FW: ANB - Bio of the Day: Henry Knox Thatcher
- fyi..Thatcher was involved in the Mobile/Gulf campaigns near the end of the
late unpleasantness.....aj wright // ajwright@...
From: ANB Biography of the Day [mailto:biod-request@...]
Sent: Tuesday, July 10, 2001 1:00 AM
Subject: ANB - Bio of the Day
American National Biography Online
Thatcher, Henry Knox (26 May 1806-5 Apr. 1880), naval officer,
was born in Thomaston, Maine, the son of Ebenezer Knox, a lawyer
and Harvard graduate, and Lucy Flucker. Henry was the grandson
of his namesake, General Henry Knox, General George Washington's
commander of artillery during the American Revolution. He was
also a descendant of Deacon Samuel Thatcher, who immigrated to
America in 1642 and settled in Watertown, Massachusetts. After
schooling in Boston, Thatcher became a cadet at the U.S. Military
Academy in 1822, but he soon left to enter the U.S. Navy.
Thatcher became a midshipman on 4 March 1823. His first tour
of duty was with Commodore David Porter's Washington Navy Yard-based
operations against pirates in the Caribbean. Thatcher then was
assigned to Pacific Ocean duty on board the United States, the
flagship of Commodore Isaac Hull. Thatcher remained on this assignment
from 1824 until 1827. He then returned to the United States and
was promoted to passed midshipman on 23 March 1829. He was next
aboard the USS Independence in Boston harbor.
Thatcher's experience in command began in 1831, when he was
dispatched to the West Indies as the temporary captain of the
Erie. In that year he married Susan C. Croswell. The couple had
no children of their own but eventually adopted a daughter. In
February 1833 Thatcher was promoted to lieutenant and in the
next year made another cruise to the West Indies, this time as
a ship's officer on the Falmouth. His first experience in Mediterranean
waters was in 1839-1841 aboard the Brandywine. He alternated
these sea voyages with shore duties on the receiving ship Ohio
and as an inspector at the Boston Navy Yard. In 1851-1852 Thatcher
was in command of the store ship Relief of the U.S. Navy's Brazil
Squadron. In 1854-1855 he was the executive officer of the Naval
Asylum in Philadelphia, and in 1855 he was promoted to commander.
By 1856 Thatcher had advanced to a position in which he was normally
given independent commands. In the period 1857-1859 he was the
skipper of the Decatur in the Pacific Ocean.
Thatcher did not actively participate in the American Civil
War until the conflict's last campaigns. When the war began,
he was at the Boston Navy Yard. In November 1861 he reported
to Portsmouth, New Hampshire, to take command of the corvette
Constellation, which sailed east to special duty in the Mediterranean.
On 16 July 1862 Thatcher was promoted to commodore, and on 26
August 1863 he was finally given the opportunity to serve in
combat against the Confederate states. His first war duty was
as master of the Colorado, then assigned to North Atlantic blockading duty.
Thatcher's first serious action against the South was as a subordinate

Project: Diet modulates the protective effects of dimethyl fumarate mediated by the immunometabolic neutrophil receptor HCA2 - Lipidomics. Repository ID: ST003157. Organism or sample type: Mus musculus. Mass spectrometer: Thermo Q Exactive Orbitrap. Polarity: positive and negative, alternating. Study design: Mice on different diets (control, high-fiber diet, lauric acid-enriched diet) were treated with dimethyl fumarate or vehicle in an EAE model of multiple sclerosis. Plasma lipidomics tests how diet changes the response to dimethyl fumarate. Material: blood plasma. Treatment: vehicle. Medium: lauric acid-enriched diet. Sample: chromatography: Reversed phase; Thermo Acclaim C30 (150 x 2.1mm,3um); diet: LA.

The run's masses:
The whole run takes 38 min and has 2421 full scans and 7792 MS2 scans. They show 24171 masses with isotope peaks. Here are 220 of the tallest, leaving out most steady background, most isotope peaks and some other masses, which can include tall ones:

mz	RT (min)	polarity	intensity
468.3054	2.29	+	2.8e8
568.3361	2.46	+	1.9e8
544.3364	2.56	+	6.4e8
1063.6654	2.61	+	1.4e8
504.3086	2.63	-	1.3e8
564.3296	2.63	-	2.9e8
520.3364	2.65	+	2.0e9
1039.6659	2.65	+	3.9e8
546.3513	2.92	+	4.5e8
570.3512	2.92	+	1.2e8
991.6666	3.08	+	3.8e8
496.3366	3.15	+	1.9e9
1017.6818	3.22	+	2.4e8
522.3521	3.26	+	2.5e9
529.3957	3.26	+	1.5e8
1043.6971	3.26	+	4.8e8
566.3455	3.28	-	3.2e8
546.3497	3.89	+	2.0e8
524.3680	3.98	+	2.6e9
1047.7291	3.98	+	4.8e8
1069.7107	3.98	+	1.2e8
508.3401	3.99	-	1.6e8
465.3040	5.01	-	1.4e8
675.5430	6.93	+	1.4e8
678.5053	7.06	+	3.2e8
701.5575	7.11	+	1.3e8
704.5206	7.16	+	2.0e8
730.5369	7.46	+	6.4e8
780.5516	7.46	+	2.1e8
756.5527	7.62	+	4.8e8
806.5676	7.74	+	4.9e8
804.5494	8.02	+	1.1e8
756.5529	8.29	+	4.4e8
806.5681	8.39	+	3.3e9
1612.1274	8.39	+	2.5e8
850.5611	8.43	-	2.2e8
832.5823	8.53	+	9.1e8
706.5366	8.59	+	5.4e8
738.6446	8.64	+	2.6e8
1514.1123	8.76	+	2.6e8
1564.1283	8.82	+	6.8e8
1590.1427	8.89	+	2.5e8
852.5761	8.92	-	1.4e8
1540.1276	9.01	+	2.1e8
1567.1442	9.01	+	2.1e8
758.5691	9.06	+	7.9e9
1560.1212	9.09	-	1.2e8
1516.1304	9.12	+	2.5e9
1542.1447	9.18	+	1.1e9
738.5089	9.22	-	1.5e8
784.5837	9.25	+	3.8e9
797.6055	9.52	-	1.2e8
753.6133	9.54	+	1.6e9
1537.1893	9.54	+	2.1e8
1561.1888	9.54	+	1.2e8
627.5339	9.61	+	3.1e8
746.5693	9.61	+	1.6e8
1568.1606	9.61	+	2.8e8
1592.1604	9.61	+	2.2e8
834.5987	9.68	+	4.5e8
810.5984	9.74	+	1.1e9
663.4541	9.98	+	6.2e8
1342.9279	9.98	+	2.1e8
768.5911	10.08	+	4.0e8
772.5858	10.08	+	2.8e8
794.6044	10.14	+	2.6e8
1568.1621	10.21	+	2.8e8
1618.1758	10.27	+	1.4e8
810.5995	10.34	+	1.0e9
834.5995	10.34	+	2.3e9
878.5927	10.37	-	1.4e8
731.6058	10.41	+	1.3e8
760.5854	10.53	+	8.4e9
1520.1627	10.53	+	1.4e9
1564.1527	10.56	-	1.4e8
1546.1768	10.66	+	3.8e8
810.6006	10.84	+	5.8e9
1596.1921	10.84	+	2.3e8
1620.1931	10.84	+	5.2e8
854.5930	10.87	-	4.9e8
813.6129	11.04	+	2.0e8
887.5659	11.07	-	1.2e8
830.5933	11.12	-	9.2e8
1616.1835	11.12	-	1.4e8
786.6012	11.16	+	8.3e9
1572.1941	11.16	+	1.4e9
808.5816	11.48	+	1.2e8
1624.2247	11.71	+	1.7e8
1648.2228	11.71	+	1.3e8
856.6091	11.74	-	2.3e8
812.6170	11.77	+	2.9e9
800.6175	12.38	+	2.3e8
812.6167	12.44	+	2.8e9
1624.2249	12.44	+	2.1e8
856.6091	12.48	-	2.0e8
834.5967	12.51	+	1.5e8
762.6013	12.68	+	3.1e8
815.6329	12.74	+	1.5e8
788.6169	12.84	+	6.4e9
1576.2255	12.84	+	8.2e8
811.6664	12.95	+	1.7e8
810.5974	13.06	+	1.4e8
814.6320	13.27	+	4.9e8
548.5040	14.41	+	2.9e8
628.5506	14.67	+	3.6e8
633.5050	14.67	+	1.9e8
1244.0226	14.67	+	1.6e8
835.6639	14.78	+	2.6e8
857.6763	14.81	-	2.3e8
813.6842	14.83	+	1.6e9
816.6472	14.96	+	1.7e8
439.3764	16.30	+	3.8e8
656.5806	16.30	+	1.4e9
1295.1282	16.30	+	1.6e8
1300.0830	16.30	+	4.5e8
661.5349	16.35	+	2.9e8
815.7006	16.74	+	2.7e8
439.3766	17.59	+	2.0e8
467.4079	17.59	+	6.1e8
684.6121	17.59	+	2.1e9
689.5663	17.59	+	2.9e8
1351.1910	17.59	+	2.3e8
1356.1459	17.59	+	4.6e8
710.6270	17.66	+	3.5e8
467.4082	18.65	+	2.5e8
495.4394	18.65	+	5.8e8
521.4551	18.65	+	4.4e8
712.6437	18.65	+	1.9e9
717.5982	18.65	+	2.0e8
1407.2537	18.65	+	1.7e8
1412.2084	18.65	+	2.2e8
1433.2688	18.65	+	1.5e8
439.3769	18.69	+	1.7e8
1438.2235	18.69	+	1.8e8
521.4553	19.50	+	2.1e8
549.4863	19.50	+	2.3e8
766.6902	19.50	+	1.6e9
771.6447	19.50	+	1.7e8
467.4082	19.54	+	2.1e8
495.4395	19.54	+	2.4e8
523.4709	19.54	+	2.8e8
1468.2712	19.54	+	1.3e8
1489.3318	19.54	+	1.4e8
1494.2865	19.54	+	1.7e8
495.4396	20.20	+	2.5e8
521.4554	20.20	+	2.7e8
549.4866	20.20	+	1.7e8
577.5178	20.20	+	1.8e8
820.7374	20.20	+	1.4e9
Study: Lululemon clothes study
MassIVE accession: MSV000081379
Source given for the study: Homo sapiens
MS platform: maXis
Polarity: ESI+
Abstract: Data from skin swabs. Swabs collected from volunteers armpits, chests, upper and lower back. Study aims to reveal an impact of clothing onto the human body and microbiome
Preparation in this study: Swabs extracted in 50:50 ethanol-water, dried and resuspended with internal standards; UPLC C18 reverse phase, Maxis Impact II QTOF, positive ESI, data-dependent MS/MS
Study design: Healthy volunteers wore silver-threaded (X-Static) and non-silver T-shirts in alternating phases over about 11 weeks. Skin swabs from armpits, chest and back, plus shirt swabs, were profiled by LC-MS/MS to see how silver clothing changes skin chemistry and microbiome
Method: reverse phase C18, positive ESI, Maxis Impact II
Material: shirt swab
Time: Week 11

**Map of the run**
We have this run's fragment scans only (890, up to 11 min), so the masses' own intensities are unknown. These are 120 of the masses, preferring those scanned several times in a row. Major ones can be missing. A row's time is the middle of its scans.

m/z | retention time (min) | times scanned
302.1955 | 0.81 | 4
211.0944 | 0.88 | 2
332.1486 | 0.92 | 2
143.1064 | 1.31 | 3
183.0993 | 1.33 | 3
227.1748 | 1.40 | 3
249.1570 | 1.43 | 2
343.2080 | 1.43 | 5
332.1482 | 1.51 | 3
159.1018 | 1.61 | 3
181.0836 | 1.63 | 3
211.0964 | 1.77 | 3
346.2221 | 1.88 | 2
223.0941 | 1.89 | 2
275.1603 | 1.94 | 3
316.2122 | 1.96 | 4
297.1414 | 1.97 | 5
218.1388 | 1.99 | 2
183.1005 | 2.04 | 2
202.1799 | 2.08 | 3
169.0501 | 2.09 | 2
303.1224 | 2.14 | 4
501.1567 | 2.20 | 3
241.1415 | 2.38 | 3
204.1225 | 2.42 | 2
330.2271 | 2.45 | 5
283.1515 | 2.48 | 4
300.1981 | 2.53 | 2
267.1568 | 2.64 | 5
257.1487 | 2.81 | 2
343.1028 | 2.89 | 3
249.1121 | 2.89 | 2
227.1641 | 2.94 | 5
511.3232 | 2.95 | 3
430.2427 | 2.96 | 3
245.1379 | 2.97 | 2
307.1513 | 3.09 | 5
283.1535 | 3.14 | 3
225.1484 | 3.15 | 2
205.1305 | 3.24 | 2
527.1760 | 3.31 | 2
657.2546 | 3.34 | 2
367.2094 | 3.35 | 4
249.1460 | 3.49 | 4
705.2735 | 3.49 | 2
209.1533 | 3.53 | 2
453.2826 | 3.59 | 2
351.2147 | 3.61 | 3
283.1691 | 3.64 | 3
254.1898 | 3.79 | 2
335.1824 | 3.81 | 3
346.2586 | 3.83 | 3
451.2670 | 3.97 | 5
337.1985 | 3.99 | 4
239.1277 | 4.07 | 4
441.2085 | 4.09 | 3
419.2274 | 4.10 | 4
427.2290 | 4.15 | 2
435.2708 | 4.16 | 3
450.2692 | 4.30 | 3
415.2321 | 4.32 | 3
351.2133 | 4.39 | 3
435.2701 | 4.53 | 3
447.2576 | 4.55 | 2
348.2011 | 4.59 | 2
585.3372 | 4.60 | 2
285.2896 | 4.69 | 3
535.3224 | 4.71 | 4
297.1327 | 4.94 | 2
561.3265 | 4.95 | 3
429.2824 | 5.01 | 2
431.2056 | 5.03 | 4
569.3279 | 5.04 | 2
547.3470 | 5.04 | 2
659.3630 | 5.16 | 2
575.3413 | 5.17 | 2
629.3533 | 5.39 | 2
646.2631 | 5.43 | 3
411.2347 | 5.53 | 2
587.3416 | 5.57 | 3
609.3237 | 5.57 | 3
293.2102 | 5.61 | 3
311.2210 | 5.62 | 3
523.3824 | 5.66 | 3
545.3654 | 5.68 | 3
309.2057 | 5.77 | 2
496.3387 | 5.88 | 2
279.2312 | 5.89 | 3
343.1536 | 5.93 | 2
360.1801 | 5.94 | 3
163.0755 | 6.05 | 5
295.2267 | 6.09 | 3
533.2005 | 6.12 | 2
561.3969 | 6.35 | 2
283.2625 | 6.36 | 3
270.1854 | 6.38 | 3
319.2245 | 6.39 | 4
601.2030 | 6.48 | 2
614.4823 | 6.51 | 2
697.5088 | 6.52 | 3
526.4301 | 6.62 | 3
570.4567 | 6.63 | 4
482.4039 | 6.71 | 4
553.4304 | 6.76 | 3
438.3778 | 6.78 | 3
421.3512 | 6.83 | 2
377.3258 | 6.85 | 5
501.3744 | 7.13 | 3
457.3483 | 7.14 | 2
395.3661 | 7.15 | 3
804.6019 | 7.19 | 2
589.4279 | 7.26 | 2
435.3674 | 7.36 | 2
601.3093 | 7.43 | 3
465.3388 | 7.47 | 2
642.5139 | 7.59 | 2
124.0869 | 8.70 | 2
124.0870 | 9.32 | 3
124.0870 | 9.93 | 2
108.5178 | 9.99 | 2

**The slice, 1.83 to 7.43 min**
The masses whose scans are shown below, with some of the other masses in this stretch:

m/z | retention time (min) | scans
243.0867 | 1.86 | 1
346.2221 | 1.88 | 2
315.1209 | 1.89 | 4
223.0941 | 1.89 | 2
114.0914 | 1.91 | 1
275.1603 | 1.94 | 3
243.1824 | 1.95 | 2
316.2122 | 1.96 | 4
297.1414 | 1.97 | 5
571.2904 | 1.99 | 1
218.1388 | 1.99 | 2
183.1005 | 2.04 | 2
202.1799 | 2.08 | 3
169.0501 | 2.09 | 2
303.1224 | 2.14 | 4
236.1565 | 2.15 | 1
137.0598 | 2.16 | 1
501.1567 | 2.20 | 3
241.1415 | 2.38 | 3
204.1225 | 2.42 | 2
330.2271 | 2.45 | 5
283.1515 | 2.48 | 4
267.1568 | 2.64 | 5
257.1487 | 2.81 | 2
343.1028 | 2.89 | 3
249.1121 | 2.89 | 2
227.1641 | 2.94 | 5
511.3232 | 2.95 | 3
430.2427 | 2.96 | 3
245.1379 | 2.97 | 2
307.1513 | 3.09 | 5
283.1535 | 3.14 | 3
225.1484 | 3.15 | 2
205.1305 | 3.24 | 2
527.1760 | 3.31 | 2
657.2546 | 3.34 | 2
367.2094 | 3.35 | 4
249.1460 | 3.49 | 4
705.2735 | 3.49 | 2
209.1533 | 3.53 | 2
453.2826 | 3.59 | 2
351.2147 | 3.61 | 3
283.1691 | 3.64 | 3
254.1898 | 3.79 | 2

to David Dixon Porter, son of Admiral David Porter, whom Thatcher
had served forty years before. From December 1864 until January
1865 Porter and Thatcher battled the Confederates off the North
Carolina coast. Finally, the southern bastion Fort Fisher fell,
and Porter praised Thatcher's efforts during the fierce bombardment.
In early 1865 Thatcher became an acting rear admiral and was
ordered to the Gulf of Mexico, where he began operations in cooperation
with Union army elements in the reduction of Mobile, Alabama.
When Mobile surrendered, Thatcher left Mobile Bay and pursued
the Confederate fleet up the Tombigbee River. He received the
surrender of that fleet, and the Navy Department praised his aggressiveness.
Thatcher next proceeded to the Union campaign against Texas,
securing the mouth of the Sabine River and taking control of
Galveston harbor. The navy then combined its forces in the Gulf
of Mexico, and Thatcher, aboard his flagship the Estrella, was
given command of the combined naval forces. The war ended while
he was in this position of responsibility.
Following the Civil War Thatcher was promoted to permanent rear
admiral with date of rank from 25 July 1866. He commanded the
North Pacific Squadron aboard his flagship the Pensacola from
1866 until 1868. Admiral Thatcher retired from the navy on 26
May 1868. During the period from 1869 until 1870 he was the port
admiral at Portsmouth, New Hampshire. He died in Boston, Massachusetts.
Thatcher's long sea service contributed to the rise of the U.S.
Navy as a force in international affairs. For much of his forty-five
years of active service, he represented the United States abroad,
protecting its commerce and its citizens. His performance in
combat command was brief but competent.
Thatcher's career is outlined in U.S. Navy, Bureau of Navigation,
Record of Officers, 1818-1888, in the National Archives. His
ancestry is traced in G. H. Preble, Henry Knox Thatcher (1882);
Henry Bond, Genealogies of the Families and Descendants of the
Early Settlers of Watertown, Massachusetts (1860); and Cyrus
Eaton, History of Thomaston, Maine, vols. 1 and 2 (1865). A sketch
of Thatcher's Civil War service is in J. T. Headley, Farragut
and Our Naval Commanders (1866). An obituary is in the Army and
Navy Journal, 10 Apr. 1880.
Back to the top
Rod Paschall. "Thatcher, Henry Knox";
American National Biography Online Feb. 2000.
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